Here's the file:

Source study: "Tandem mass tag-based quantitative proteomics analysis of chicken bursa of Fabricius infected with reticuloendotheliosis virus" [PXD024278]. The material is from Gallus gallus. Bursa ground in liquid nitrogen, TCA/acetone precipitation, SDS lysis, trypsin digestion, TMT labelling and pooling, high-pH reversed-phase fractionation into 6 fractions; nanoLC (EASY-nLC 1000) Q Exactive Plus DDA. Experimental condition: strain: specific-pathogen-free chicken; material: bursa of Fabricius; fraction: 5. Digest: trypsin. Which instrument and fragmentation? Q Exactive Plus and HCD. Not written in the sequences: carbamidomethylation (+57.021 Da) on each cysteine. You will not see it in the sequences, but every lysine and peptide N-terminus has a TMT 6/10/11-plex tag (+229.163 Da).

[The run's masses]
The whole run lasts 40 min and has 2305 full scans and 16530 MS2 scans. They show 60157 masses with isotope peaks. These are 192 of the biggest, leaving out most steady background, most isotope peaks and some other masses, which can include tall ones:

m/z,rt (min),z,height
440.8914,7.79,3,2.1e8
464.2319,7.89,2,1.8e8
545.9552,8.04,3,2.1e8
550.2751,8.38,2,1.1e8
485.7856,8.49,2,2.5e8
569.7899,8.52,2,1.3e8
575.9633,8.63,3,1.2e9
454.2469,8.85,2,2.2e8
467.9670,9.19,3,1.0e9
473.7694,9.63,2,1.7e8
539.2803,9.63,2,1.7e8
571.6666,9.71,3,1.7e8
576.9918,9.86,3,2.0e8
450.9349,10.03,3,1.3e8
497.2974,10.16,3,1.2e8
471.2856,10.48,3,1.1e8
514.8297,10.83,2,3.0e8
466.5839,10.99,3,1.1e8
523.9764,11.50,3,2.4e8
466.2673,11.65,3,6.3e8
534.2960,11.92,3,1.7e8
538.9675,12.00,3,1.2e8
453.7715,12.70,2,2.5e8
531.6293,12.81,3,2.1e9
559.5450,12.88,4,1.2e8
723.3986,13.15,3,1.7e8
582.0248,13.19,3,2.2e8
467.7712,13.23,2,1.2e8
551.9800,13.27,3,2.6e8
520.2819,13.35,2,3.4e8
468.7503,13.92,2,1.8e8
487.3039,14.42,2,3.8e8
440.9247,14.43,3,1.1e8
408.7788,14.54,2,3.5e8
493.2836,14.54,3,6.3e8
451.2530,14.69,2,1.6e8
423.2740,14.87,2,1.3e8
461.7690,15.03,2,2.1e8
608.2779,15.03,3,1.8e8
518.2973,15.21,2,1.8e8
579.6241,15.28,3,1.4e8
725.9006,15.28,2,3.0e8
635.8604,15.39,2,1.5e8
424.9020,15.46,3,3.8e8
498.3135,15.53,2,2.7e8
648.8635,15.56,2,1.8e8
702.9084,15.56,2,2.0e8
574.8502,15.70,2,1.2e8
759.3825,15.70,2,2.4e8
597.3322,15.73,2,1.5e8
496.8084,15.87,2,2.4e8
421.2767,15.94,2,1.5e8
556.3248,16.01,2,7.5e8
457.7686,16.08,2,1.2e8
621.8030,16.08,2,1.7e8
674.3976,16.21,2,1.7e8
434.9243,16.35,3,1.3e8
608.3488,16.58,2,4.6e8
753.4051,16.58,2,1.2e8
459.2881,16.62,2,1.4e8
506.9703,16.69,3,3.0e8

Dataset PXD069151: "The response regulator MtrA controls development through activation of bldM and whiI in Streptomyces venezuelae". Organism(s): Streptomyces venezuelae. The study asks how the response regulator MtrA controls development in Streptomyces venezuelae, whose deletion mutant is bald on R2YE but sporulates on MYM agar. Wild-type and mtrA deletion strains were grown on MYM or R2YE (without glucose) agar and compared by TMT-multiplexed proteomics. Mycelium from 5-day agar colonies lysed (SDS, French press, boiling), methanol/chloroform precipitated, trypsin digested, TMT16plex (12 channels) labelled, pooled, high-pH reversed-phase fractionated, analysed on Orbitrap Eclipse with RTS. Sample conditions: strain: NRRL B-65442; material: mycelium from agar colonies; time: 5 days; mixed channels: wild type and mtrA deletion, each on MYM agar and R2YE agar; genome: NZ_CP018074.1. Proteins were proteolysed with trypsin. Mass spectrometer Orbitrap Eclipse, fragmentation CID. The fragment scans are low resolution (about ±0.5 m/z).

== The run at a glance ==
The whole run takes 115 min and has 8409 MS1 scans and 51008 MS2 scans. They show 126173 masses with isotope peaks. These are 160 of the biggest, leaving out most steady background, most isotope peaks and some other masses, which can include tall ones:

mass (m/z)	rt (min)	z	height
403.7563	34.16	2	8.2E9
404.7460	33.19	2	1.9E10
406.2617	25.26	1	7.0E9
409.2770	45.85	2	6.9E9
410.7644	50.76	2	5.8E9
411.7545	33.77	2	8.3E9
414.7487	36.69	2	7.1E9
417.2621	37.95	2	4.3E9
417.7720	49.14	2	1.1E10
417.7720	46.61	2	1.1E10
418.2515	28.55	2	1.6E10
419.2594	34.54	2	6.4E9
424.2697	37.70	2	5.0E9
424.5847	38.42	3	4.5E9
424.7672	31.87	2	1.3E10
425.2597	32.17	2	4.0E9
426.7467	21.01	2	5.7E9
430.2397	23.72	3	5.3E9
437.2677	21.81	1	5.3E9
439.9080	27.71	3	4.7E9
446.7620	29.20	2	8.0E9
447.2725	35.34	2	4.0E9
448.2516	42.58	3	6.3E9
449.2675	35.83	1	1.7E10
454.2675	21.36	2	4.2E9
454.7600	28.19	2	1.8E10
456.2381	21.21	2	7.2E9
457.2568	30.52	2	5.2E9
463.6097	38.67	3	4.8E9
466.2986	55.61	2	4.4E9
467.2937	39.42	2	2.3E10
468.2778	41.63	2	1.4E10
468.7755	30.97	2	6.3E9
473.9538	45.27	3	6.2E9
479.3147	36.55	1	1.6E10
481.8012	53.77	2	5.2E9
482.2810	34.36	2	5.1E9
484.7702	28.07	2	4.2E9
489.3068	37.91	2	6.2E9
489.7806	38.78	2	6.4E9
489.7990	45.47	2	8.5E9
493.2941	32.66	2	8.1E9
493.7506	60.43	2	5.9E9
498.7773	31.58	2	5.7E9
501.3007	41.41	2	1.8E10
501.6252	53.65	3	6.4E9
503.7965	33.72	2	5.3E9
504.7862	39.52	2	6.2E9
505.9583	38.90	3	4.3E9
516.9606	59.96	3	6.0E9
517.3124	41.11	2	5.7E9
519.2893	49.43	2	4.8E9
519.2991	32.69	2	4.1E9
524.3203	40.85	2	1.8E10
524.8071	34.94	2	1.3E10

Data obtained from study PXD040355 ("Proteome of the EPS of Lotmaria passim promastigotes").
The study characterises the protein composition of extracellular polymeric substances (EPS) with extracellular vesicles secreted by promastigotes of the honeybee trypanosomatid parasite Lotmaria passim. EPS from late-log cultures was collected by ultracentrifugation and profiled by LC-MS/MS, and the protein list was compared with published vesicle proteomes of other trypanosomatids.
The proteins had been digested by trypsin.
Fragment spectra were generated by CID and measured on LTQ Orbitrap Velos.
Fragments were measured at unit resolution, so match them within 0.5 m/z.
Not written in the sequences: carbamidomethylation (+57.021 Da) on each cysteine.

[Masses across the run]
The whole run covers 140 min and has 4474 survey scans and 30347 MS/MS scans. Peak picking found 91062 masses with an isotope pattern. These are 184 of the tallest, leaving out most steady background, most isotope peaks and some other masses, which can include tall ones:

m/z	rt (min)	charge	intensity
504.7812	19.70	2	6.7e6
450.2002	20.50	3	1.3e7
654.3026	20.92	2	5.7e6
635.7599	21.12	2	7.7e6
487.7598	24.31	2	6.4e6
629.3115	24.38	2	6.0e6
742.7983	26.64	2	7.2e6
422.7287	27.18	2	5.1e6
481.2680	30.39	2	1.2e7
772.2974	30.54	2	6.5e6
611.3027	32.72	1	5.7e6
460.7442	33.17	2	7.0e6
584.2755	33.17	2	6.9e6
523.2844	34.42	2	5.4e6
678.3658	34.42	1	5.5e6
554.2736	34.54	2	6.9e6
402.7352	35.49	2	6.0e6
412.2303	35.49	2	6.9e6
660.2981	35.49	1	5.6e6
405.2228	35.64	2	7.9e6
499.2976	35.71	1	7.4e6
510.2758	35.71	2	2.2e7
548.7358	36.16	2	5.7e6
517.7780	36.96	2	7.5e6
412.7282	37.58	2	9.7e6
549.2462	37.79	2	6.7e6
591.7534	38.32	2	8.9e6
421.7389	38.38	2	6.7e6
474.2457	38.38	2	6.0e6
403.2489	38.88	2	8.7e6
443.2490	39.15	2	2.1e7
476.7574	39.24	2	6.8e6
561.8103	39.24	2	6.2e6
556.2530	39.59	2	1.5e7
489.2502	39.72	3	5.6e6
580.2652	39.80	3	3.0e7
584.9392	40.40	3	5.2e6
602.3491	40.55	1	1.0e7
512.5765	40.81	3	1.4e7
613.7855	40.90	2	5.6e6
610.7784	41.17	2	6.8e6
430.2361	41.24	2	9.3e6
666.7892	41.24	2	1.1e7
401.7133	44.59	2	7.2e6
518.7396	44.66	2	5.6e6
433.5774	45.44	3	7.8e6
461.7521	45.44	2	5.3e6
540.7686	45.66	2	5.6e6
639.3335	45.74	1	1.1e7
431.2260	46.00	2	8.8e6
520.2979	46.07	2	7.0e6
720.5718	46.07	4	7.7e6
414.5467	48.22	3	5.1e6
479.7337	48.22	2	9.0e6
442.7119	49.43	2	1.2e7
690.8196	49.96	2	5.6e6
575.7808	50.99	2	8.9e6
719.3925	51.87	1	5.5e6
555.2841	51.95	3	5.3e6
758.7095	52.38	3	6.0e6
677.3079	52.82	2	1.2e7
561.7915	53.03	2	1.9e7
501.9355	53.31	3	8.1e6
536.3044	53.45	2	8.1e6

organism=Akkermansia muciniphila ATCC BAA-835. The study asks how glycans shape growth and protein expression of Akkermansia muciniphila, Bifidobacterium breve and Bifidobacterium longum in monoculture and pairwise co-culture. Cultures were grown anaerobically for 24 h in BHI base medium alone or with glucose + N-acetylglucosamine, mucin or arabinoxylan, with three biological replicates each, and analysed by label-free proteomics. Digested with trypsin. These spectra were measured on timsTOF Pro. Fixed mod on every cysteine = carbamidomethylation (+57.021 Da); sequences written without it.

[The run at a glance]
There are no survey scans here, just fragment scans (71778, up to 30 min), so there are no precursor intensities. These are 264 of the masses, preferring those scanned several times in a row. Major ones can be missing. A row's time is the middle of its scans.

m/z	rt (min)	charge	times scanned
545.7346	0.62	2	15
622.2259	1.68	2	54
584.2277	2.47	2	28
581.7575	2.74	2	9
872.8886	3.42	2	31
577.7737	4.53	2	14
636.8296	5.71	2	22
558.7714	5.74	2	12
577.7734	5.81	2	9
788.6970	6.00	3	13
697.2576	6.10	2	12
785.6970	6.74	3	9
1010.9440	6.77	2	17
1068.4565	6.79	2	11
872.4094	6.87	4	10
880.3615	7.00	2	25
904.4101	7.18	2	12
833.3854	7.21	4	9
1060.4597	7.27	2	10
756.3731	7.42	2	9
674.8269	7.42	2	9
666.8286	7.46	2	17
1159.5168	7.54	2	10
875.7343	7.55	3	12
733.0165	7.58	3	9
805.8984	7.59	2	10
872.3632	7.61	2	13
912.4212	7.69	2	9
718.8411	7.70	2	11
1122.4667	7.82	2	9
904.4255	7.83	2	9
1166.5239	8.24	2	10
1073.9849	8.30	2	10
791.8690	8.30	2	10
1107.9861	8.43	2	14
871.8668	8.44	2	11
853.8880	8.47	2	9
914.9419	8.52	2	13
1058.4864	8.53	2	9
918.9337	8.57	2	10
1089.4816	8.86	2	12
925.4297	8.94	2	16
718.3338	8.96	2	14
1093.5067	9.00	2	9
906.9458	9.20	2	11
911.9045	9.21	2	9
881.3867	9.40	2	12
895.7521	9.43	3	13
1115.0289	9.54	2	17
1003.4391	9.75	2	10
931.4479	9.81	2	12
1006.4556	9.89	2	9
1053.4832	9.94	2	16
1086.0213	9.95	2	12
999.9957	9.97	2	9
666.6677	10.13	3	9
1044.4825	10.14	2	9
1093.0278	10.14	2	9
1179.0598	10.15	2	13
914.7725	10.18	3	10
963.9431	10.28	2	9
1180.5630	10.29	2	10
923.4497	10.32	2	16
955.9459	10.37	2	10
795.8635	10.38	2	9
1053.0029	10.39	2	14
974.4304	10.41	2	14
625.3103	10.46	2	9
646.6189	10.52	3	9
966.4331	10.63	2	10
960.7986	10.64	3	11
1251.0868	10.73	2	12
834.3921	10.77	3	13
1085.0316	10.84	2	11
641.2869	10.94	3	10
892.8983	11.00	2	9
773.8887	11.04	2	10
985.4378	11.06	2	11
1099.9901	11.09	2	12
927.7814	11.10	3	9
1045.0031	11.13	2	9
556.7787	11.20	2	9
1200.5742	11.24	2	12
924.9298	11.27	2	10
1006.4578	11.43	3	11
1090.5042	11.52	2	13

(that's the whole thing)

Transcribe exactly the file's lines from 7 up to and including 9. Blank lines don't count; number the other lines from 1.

545.9552,8.04,3,2.1e8
550.2751,8.38,2,1.1e8
485.7856,8.49,2,2.5e8